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IU expert: 'We've been set up well for a nice leaf season'

Oct. 8, 2014

Ah, fall -- when the nights grow chilly and pumpkin-flavored everything hits the stores. But for Hoosiers, the season also means beautiful foliage.

Inside IU recently caught up with tree expert Sarah Mincey, associate director of the Integrated Program in the Environment, administrative director of the IU Research and Teaching Preserve and research associate with The Vincent and Elinor Ostrom Workshop in Political Theory and Policy Analysis. She offered tips on leaf season and optimal viewing times: 

Fall leaves in Bloomington

Leaves have started changing color on the IU Bloomington campus. | Photo By Eric Rudd, IU Communications

Q: What should we expect for this year's fall color?
A:
Autumn foliage color is dependent on weather -- sunlight, temperature and moisture -- throughout the growing season, as well as geography. Given the variability of weather, it can be hard to predict. But we may have a nice season, with typical peak color timing relative to autumns we’ve experienced in the recent past, given that we had a fairly good growing season thus far in terms of temperature and precipitation. Late summer drought can cause trees to shut down growth early, causing leaf drop too early for good color, which we’ve experienced in recent years. Right now, sunny days and cool, frostless nights are key for the best color. A frost would shut down growth and “kill” the leaves, preventing good color. What we can say is that we’ve been set up well by this spring and summer for a nice season. Time will tell the rest of the story.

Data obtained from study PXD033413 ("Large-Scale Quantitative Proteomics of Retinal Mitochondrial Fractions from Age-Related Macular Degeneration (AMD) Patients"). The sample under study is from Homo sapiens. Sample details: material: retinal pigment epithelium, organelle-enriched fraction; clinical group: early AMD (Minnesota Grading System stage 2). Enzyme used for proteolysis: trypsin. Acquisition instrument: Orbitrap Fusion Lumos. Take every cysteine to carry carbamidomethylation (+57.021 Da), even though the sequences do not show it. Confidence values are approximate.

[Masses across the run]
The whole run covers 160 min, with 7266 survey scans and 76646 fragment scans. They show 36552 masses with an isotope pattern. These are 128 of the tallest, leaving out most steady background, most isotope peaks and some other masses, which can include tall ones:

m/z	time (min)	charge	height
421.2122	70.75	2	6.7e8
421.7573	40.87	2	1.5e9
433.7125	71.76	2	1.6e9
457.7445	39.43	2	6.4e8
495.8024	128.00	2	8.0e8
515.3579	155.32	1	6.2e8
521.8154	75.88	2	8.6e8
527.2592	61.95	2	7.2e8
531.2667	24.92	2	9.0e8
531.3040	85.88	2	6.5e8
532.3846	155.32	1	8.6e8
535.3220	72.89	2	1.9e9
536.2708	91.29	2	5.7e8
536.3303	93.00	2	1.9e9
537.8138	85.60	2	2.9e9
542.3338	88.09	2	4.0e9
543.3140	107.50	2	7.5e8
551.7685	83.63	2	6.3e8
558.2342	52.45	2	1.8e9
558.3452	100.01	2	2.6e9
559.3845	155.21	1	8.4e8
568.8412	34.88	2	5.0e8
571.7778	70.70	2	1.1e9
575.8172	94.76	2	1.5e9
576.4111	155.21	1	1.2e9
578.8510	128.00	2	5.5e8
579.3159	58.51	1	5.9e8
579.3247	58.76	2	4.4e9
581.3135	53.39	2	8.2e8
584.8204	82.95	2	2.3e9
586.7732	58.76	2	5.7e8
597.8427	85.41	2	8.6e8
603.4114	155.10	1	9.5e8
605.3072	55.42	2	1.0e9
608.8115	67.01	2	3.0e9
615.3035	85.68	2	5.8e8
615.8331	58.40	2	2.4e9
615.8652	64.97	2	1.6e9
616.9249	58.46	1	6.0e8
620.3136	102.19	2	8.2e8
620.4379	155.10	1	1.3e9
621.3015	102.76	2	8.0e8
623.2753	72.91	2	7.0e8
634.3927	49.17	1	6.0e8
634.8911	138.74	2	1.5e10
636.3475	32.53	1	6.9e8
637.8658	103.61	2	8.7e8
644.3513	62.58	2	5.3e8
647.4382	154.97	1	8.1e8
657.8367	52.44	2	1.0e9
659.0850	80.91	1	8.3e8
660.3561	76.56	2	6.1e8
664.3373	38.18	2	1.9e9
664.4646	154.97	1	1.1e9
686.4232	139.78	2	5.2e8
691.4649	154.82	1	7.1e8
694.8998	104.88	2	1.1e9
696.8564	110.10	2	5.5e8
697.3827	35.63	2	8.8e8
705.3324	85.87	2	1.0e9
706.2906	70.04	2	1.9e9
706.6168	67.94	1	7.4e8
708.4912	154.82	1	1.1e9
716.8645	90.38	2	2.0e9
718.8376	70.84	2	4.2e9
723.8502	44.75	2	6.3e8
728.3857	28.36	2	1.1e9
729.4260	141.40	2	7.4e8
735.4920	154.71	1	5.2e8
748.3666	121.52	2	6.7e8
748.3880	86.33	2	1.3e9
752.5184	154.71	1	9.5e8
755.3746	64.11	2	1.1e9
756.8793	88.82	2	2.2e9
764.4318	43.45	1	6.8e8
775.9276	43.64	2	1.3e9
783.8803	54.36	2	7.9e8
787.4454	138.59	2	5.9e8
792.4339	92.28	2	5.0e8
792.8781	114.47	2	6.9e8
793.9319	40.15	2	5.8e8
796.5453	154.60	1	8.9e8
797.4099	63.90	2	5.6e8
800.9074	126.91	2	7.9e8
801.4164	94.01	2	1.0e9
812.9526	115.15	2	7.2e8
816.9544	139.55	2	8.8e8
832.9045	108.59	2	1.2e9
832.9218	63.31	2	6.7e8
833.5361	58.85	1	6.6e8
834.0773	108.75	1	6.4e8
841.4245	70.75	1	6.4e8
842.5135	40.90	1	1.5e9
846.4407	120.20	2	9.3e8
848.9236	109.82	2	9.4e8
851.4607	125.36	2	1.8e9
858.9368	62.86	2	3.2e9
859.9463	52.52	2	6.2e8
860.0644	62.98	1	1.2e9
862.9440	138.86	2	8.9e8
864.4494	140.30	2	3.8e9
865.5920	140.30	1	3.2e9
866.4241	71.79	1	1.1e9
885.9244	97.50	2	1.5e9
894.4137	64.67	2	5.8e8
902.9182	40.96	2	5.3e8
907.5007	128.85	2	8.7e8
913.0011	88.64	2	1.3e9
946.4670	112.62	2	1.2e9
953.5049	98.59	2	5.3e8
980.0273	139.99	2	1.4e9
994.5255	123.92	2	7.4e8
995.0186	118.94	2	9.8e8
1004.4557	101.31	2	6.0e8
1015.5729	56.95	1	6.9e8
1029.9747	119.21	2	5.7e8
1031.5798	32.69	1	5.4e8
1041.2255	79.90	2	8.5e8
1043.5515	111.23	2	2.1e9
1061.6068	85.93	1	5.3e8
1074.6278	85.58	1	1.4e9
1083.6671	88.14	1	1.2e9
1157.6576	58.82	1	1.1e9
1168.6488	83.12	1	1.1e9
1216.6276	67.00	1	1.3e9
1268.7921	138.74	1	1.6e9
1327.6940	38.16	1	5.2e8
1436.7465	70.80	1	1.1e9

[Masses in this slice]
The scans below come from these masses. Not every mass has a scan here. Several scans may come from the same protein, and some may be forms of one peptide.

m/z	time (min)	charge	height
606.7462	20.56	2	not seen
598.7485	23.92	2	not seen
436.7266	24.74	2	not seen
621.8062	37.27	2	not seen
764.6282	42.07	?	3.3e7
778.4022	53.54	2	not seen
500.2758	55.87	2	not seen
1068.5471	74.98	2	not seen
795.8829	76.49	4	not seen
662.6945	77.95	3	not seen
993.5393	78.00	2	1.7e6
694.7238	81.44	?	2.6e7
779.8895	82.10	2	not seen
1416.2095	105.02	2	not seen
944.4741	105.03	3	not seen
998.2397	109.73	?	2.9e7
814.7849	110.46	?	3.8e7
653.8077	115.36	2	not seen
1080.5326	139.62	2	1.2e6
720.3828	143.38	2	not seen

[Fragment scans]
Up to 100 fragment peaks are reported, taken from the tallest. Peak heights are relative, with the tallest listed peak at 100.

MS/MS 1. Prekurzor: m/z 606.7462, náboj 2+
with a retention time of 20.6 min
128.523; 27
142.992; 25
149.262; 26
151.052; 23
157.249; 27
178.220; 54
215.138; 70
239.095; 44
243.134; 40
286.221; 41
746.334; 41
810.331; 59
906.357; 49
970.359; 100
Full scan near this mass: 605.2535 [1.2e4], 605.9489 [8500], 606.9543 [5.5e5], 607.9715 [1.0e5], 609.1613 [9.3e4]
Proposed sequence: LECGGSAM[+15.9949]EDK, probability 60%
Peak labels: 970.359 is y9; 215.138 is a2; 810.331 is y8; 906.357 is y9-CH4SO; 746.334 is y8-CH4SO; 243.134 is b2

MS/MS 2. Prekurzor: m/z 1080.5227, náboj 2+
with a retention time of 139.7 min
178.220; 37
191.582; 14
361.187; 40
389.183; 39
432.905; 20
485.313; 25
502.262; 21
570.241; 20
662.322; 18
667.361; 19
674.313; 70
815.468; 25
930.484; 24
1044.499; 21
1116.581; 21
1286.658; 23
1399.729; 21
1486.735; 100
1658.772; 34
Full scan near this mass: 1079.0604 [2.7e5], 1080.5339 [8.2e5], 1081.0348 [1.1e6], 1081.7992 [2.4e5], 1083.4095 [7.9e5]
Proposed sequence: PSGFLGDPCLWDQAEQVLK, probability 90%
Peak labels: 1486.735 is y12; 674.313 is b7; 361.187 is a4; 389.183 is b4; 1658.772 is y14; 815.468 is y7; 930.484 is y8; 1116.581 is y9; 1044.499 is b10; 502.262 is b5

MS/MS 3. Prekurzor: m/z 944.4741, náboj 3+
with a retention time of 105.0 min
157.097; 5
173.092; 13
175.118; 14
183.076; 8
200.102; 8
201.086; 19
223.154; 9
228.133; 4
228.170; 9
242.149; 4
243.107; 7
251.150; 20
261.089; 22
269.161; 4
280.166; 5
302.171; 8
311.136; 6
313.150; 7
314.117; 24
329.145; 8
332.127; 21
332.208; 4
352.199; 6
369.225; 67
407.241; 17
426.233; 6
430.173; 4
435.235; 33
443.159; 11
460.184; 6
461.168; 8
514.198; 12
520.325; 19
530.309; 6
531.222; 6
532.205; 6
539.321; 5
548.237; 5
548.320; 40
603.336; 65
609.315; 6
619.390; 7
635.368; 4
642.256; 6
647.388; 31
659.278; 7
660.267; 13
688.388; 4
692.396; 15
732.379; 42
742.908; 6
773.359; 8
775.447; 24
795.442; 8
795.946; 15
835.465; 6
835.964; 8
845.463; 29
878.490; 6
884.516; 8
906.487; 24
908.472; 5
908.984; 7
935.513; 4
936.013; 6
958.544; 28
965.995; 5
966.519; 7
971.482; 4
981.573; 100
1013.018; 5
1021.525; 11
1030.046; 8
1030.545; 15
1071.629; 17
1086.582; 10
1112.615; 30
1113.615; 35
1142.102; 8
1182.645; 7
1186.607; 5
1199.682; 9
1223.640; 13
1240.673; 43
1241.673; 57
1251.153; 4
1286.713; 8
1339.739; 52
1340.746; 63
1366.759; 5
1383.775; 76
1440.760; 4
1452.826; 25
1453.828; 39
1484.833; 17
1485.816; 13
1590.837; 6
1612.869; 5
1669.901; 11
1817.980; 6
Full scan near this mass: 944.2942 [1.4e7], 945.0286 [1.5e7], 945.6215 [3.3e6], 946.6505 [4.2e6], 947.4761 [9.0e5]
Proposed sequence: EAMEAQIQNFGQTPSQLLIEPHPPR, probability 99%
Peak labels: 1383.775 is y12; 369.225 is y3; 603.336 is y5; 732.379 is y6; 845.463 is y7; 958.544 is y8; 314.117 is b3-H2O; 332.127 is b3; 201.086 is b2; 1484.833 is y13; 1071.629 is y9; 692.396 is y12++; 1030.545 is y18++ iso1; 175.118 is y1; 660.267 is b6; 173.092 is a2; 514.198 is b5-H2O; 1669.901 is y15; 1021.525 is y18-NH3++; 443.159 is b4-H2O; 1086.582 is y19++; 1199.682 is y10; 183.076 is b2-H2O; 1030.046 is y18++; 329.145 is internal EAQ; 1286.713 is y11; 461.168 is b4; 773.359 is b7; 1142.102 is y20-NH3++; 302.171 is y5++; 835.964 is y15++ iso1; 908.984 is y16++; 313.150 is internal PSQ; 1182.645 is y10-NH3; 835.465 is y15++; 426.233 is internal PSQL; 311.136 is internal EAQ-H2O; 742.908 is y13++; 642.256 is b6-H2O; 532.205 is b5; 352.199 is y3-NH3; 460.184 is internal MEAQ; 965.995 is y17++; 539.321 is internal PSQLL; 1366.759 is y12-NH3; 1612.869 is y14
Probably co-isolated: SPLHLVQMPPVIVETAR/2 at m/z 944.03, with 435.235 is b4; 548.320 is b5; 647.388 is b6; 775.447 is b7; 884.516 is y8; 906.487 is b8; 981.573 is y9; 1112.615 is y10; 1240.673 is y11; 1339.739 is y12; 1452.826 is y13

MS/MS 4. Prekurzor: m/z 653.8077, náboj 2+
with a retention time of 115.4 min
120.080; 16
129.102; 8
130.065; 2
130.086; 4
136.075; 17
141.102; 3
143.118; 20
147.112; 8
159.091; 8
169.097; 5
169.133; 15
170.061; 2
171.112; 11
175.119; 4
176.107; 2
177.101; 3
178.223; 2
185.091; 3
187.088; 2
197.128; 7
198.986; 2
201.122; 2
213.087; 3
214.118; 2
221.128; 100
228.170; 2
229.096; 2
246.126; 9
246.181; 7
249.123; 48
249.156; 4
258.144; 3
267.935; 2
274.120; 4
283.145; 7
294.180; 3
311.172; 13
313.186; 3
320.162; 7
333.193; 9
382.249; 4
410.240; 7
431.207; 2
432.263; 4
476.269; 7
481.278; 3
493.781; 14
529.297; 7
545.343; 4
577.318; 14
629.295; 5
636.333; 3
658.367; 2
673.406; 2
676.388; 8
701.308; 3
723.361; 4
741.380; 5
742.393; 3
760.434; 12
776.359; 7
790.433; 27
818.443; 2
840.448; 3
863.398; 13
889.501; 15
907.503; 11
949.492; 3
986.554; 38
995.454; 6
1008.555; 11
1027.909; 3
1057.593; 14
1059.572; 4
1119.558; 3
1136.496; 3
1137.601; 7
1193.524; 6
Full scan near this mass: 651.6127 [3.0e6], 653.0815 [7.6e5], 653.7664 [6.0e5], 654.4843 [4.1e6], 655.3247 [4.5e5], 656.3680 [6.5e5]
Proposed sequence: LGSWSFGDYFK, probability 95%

Q: What's a good way to tell the optimal "leaf looking" time for my area?
A: A great place to track colors by geographical location is this online fall foliage map.  

Q: What types of trees create the best color?
A: Our native trees in Indiana produce amazing colors. Sugar maples (Acer saccharum) are always a favorite and have a variety of shades from one individual tree to the next, from yellow, orange and reds. I love trees that produce a variety of colors on one individual. This is the case for sassafras (Sassafras albidum) as well as American sweet gum (Liquidambar styraciflua); one individual tree can display lingering green along with yellow, orange, crimson and purple. And don’t forget about the beautiful reds produced from the native vine Virginia creeper (Parthenocissus quinquefolia). Although not native, Japanese maples (Acer palmatum) and Gingkos (Gingko biloba) produce some vivid reds and yellows, respectively.

A: Are there spots throughout the state that are good to view fall foliage?
Q: The Bloomington campus is always an amazing place to observe fall colors, and folks can take a walking tour of campus trees using this guide. In general, however, state parks are great spots for viewing fall foliage -- think Clifty Falls, Pokagon, Turkey Run, Spring Mill and Brown County -- as are our state forests and the Hoosier National Forest.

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